Nonprofit management

From ANIMAL PEOPLE, September 1997:

Investigating business satisfaction with
the outcome of joint projects involving environmental
advocacy groups, the August edition of
The Green Business Letter found the Nature
Conservancy scoring 4.33 on a scale of five; the
World Wildlife Fund 4.07; the National
Wildlife Federation 3.96; the National Audubon
Society 3.90; the Council on Economic
Priorities 3.74; the Environmental Defense
Fund 3.73; the Natural Resources Defense
Council 3.25; the Rainforest Action Network
3.25; the Sierra Club 2.88; and Greenpeace just
The Internal Revenue Service has proposed
raising the financial threshhold at which
nonprofit organizations must file IRS Form 990 to
$40,000 in annual receipts. The current threshhold
is $25,000. IRS Form 990, which by law must be
available to the public, is the primary nonprofit
accountability document.

The National Humane Education
Society in July flunked six National Charities
Information Bureau accountability standards,
including the requirements that a charity must
spend at least 60% of revenues on programs and
that fundraising expenses in relation to fundraising
results should be reasonable over time.

The Royal SPCA on July 1 predicted a
profit for the first time from “Freedom Foods,” a
three-year-old promotion of “humanely produced”
meat and eggs, underwritten by the investment of
£2.1 million. “These loans had to be written off in
1996 when Freedom Foods became a charitable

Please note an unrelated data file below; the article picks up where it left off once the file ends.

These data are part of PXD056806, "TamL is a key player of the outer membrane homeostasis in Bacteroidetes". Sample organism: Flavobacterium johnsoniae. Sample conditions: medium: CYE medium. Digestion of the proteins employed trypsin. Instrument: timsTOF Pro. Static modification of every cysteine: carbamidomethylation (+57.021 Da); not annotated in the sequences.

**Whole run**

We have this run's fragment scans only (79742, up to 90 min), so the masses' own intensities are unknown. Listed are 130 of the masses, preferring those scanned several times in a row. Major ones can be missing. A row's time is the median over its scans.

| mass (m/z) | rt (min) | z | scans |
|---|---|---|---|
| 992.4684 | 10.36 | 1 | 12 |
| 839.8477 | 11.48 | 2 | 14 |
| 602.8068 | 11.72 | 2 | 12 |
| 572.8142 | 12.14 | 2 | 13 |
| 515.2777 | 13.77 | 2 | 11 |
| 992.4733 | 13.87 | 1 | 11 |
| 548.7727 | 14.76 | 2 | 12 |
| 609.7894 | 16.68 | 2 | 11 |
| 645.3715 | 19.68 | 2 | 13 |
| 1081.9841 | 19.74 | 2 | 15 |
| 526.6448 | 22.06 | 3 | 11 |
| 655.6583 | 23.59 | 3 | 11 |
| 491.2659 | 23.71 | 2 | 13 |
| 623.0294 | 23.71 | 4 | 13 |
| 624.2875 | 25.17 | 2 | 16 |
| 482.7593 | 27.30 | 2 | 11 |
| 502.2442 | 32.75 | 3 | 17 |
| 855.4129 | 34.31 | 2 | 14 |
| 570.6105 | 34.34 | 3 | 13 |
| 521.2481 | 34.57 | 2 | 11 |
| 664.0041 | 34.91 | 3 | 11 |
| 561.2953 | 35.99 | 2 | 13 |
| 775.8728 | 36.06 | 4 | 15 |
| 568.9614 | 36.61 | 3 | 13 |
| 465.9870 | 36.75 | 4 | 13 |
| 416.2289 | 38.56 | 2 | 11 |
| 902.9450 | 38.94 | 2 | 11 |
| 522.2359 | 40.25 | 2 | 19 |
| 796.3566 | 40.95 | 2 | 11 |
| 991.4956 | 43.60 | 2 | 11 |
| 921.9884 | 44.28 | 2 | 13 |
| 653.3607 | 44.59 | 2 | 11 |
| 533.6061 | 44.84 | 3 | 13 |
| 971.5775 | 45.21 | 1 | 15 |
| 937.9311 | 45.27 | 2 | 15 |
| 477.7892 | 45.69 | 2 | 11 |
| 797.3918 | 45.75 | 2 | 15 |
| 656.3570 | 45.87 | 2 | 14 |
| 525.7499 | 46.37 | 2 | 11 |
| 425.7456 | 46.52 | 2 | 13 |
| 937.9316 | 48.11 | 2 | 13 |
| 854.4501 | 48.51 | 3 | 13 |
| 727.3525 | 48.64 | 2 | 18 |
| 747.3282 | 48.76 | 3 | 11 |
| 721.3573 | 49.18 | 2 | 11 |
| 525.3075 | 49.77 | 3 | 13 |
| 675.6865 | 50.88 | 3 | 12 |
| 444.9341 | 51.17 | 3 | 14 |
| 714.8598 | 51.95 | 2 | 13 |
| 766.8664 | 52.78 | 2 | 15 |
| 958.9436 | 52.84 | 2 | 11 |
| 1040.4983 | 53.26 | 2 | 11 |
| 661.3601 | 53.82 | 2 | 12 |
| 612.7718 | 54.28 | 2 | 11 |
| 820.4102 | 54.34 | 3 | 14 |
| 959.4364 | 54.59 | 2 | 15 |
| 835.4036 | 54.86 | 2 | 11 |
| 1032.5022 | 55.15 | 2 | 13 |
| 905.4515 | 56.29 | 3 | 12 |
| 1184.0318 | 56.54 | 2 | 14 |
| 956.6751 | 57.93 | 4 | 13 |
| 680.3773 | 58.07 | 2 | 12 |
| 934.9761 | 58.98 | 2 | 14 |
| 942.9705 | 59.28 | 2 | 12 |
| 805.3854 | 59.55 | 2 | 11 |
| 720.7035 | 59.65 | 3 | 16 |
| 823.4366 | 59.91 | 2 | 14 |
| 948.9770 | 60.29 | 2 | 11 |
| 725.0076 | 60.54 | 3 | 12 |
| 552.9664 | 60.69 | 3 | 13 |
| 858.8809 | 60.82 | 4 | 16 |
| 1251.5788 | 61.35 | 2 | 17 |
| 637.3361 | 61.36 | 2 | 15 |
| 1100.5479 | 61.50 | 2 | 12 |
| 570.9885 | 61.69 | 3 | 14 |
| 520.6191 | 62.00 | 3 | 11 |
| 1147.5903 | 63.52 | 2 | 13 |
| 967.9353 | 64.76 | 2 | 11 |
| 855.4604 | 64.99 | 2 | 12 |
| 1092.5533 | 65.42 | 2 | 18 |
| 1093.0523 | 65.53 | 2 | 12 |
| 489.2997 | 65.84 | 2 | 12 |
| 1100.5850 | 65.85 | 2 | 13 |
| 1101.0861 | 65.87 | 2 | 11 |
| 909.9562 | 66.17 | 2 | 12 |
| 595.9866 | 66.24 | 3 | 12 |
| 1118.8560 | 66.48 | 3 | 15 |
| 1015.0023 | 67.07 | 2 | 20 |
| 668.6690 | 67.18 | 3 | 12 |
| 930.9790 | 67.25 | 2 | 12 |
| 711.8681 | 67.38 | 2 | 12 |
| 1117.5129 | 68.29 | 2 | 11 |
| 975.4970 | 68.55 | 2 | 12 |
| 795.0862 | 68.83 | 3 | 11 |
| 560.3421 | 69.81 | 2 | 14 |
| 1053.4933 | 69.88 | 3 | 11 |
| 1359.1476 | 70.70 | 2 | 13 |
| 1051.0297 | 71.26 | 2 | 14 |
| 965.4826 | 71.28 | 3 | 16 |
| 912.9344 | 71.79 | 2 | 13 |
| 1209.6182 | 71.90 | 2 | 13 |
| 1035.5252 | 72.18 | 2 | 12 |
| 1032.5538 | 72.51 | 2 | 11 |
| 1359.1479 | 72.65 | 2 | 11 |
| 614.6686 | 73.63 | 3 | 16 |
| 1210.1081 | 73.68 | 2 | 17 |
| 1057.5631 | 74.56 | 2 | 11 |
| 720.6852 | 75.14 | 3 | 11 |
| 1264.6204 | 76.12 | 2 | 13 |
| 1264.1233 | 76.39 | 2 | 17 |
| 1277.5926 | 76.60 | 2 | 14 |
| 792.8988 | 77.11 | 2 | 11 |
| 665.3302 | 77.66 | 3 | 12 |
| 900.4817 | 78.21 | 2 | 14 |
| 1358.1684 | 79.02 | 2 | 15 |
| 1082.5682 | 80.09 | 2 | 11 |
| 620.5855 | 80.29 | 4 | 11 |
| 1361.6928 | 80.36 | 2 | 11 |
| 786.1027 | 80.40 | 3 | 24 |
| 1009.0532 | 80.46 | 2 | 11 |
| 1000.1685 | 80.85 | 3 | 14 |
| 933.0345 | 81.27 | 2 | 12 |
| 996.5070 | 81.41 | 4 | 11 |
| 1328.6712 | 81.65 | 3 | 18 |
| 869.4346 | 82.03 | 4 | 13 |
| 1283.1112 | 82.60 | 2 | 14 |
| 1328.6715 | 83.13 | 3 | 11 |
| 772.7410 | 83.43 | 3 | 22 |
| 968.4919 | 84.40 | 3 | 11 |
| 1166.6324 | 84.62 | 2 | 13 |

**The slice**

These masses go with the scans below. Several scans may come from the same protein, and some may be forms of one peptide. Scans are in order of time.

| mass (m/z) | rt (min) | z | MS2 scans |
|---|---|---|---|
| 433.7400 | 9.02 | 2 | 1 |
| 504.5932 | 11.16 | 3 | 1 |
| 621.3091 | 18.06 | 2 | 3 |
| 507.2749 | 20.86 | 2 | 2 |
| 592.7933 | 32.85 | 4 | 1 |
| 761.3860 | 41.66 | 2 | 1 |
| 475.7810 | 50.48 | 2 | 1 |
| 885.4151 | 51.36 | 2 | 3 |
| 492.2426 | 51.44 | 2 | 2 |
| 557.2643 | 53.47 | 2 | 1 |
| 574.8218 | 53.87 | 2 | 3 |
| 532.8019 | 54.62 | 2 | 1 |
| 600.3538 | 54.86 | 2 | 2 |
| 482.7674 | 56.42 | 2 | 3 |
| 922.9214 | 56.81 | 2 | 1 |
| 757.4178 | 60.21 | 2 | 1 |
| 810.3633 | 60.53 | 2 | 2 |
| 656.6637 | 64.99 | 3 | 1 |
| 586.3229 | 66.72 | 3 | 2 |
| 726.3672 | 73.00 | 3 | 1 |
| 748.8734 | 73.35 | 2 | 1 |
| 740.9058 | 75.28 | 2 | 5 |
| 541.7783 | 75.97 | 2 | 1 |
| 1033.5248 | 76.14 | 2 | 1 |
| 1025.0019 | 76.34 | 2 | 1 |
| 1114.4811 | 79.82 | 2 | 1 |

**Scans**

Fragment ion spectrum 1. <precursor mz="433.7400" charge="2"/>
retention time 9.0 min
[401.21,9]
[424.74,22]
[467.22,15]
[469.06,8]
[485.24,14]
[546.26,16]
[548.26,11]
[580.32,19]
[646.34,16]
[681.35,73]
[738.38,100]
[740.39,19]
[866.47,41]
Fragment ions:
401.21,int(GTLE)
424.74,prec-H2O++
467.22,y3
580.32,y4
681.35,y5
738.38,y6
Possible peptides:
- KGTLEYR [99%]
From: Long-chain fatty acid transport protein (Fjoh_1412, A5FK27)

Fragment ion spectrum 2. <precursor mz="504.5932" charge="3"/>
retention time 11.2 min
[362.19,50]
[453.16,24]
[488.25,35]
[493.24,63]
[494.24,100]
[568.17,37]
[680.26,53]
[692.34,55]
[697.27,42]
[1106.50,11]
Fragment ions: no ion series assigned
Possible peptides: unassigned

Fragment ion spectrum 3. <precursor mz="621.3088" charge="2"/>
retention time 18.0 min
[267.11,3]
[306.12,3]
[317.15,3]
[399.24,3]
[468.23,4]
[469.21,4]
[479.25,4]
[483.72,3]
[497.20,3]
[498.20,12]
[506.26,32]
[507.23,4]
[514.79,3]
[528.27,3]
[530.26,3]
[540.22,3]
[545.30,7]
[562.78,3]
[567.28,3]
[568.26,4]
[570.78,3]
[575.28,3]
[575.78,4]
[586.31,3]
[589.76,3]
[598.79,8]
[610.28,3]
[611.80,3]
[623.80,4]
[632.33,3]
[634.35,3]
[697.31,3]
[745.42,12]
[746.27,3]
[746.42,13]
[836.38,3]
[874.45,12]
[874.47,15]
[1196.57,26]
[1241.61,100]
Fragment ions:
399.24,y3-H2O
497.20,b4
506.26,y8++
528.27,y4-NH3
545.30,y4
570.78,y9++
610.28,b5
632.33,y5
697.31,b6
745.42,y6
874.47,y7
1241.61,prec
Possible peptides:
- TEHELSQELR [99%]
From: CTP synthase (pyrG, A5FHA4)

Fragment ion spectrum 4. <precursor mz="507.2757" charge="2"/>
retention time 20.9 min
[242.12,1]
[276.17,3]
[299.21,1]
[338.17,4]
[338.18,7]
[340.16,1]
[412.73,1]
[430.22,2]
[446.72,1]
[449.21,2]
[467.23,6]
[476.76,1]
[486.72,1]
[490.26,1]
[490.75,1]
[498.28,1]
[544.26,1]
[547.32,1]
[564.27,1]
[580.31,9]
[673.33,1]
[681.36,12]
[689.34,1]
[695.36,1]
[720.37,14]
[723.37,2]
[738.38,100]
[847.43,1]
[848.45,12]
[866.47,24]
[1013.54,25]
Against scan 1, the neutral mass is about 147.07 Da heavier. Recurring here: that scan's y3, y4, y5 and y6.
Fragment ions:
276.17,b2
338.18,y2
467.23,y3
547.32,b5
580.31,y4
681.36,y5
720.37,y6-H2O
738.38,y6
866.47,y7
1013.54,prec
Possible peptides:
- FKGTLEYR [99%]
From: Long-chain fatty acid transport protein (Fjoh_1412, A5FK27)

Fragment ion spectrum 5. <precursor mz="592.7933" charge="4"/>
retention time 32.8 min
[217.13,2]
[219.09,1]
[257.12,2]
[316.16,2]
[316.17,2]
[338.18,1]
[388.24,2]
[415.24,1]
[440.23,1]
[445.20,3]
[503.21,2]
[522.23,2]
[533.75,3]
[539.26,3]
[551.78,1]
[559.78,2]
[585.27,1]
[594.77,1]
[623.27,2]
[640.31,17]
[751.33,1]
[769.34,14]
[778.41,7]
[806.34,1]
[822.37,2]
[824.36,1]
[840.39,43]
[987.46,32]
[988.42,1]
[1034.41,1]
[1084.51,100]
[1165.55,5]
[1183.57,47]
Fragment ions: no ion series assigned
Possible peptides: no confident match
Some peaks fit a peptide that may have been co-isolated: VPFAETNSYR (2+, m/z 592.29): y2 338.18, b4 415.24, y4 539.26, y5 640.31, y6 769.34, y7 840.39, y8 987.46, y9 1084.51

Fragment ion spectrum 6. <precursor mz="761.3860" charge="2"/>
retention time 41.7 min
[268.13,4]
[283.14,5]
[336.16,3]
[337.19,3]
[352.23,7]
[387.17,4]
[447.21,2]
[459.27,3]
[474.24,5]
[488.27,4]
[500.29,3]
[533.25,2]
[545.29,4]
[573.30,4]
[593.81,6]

company,” wrote Hugh Muir of the London Daily
Telegraph. “There were also claims that the standards
demanded of farmers were too lax to have
any impact on animal welfare.”
The Royal SPCA in August named former
animal researcher Tony Suckling d i r e c t o r –
general. Now critical of animal research, as one
of the three animal welfare representatives on the
British government’s 14-member Animal
Procedures Committee, Suckling experimented for
18 years on mice and baby guinea pigs.
Taiwanese and French media, with
Radio New Zealand, in mid-July blew the whistle
on A d o p t – A – S h e e p, a project of Rural Tours,
directed by one Helen Hicks with the cooperation
of EVA Airlines, eight Taiwanese travel agents,
and the New Zealand Tourist Board. About 150
Taiwanese tourists had paid to “adopt” sheep they
visited on tours, without being told that the “adoption”
did not spare the sheep from slaughter. “It’s
a conceptual adoption,” said Hicks.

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